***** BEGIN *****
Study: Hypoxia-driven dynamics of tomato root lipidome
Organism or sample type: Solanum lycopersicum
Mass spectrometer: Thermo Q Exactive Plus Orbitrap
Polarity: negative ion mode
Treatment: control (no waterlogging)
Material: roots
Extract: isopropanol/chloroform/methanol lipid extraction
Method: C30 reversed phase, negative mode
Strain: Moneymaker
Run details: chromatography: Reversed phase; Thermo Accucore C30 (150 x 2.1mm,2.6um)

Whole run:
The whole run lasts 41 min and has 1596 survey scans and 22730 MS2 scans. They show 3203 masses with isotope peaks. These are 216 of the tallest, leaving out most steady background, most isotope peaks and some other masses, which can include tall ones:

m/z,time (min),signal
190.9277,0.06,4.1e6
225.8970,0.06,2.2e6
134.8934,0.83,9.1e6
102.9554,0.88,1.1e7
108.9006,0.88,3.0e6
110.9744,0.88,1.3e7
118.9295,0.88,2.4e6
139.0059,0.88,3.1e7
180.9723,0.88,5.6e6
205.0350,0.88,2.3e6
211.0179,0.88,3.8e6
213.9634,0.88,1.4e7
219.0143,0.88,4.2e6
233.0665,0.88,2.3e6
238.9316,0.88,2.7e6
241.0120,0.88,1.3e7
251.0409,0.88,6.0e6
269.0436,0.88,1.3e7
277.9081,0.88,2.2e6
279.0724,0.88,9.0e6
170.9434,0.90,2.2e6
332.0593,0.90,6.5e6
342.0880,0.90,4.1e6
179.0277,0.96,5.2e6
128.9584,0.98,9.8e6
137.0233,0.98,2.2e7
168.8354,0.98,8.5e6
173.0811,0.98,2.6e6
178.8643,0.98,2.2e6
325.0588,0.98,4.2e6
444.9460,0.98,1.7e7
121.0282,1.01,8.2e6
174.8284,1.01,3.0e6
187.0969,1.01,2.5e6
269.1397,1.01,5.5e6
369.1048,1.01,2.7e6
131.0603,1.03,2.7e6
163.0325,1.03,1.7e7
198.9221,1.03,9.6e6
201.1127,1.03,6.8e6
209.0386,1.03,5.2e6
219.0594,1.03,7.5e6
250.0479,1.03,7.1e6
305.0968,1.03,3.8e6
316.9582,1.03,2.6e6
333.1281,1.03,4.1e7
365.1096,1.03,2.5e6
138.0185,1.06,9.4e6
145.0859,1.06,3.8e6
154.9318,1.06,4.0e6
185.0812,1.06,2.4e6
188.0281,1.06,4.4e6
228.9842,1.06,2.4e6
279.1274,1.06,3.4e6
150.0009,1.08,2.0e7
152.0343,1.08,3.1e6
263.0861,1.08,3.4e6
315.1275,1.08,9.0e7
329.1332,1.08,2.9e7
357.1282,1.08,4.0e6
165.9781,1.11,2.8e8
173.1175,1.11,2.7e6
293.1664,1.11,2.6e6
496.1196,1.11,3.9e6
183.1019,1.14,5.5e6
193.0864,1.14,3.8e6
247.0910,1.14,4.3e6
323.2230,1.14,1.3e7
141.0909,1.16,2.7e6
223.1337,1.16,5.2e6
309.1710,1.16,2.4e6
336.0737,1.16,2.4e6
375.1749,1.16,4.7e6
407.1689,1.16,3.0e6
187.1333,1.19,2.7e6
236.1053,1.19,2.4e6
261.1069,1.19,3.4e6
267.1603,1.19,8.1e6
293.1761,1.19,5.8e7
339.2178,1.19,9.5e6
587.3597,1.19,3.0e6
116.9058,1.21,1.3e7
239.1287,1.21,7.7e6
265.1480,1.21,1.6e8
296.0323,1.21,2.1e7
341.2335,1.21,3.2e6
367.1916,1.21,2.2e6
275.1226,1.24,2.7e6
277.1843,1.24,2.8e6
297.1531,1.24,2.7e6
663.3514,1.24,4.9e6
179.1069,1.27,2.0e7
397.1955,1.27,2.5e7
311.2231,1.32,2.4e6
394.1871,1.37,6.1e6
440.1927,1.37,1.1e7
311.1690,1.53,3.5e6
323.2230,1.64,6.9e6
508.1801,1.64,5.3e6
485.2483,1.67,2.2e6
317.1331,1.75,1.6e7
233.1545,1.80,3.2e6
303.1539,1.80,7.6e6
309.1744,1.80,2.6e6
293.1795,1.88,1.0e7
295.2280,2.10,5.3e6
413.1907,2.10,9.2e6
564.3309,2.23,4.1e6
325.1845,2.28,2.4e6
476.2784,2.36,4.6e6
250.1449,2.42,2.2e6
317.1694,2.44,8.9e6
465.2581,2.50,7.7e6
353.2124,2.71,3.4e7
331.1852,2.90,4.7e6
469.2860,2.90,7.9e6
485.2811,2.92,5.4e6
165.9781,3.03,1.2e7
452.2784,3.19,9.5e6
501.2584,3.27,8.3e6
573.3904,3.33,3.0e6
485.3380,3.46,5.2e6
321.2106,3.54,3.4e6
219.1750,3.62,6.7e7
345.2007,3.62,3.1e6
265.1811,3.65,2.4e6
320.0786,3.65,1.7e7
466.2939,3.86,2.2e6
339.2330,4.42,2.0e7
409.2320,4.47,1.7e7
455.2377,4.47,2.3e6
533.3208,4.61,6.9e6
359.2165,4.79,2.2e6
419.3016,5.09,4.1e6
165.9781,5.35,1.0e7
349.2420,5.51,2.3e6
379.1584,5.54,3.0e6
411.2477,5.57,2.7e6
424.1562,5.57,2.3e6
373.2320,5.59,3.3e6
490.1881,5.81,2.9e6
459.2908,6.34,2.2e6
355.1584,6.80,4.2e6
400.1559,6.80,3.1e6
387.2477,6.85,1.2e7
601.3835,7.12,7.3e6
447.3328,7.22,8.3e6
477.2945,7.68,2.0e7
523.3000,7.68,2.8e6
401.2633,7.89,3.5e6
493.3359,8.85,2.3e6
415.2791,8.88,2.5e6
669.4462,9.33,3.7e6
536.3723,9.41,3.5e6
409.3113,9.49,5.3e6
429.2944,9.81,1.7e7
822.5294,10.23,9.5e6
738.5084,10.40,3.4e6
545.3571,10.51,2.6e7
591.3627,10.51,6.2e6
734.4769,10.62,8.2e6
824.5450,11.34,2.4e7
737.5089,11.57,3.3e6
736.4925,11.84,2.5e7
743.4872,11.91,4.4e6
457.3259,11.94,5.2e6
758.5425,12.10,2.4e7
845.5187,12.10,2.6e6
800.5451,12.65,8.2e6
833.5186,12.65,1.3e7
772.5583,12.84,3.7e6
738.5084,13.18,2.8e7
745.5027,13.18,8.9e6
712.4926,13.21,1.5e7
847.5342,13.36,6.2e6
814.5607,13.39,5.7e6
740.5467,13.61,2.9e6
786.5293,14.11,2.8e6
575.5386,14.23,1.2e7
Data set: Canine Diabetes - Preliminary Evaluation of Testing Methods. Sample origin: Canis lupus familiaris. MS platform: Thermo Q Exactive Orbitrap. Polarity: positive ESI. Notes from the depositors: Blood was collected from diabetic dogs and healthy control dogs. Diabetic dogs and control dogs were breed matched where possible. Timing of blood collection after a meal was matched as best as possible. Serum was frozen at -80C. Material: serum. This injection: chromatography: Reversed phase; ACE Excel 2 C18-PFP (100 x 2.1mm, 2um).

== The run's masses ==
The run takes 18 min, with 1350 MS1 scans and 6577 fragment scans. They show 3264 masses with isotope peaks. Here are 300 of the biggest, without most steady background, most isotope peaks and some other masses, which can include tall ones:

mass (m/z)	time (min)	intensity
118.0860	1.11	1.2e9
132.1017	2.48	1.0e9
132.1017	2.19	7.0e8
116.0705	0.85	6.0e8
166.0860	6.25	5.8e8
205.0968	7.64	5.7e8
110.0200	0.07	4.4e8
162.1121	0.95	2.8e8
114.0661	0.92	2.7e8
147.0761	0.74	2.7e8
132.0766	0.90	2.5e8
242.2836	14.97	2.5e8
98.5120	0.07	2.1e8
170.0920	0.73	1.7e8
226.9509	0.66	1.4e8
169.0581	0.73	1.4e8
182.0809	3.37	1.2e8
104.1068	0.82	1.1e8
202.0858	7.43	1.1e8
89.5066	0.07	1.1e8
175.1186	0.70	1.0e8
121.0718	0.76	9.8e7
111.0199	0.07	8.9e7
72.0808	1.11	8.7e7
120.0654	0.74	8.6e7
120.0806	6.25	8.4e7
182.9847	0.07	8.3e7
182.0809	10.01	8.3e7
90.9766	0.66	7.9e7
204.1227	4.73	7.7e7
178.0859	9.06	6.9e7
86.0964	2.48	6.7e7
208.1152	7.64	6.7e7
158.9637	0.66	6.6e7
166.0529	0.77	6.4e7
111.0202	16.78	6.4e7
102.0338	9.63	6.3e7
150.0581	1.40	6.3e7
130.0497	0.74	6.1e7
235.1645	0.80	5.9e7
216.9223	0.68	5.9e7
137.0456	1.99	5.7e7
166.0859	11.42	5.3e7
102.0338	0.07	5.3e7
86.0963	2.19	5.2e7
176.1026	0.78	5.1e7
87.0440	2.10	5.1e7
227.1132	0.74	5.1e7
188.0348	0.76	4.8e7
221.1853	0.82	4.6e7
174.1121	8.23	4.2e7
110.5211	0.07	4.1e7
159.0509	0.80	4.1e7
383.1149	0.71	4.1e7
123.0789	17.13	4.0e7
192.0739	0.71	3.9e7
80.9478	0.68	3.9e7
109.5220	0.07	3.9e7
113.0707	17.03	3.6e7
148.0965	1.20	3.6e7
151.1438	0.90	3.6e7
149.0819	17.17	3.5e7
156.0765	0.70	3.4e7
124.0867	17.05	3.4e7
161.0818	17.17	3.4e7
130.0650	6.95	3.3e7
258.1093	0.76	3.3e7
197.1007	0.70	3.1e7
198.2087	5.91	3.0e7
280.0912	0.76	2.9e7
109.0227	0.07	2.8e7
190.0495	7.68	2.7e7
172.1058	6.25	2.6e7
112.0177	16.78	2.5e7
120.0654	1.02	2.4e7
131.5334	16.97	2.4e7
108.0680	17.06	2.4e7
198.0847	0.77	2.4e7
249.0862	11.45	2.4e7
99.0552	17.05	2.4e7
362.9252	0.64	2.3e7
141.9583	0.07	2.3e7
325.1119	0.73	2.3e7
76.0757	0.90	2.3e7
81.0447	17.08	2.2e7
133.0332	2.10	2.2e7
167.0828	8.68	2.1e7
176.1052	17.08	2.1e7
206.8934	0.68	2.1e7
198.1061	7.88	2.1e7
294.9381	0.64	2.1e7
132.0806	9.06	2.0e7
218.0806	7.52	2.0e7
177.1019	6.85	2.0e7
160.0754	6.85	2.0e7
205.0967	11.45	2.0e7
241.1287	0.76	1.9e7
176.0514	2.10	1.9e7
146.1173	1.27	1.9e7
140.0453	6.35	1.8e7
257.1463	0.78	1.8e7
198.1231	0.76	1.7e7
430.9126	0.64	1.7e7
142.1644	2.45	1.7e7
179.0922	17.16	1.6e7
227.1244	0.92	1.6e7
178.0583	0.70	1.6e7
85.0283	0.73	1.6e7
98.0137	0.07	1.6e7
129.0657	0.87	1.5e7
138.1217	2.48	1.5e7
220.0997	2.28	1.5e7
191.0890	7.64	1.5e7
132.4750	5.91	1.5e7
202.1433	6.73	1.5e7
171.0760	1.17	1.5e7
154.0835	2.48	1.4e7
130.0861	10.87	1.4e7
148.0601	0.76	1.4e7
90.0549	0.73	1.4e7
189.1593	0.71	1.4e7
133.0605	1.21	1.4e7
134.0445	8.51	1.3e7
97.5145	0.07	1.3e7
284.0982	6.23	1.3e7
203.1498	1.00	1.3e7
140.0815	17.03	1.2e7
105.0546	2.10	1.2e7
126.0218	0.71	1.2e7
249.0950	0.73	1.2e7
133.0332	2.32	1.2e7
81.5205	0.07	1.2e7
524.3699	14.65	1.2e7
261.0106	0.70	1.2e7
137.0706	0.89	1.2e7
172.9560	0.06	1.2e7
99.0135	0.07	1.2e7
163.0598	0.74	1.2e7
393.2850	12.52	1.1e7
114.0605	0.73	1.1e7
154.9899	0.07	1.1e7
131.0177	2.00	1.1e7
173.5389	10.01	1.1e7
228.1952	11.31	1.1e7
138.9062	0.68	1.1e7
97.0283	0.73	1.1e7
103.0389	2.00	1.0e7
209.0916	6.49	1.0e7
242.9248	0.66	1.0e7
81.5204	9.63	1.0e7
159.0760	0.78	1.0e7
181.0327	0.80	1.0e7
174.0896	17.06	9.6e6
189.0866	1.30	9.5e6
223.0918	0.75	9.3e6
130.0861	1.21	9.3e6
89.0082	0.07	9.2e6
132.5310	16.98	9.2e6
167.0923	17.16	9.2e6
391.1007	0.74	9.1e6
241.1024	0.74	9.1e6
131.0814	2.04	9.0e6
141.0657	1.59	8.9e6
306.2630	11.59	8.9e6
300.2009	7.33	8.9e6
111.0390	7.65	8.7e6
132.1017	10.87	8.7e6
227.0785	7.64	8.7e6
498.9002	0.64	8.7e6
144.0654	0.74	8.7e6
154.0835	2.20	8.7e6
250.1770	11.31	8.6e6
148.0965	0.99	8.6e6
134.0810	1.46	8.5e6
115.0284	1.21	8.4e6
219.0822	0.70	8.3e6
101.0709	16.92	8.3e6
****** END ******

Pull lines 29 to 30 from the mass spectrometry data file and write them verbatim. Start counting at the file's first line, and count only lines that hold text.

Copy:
241.0120,0.88,1.3e7
251.0409,0.88,6.0e6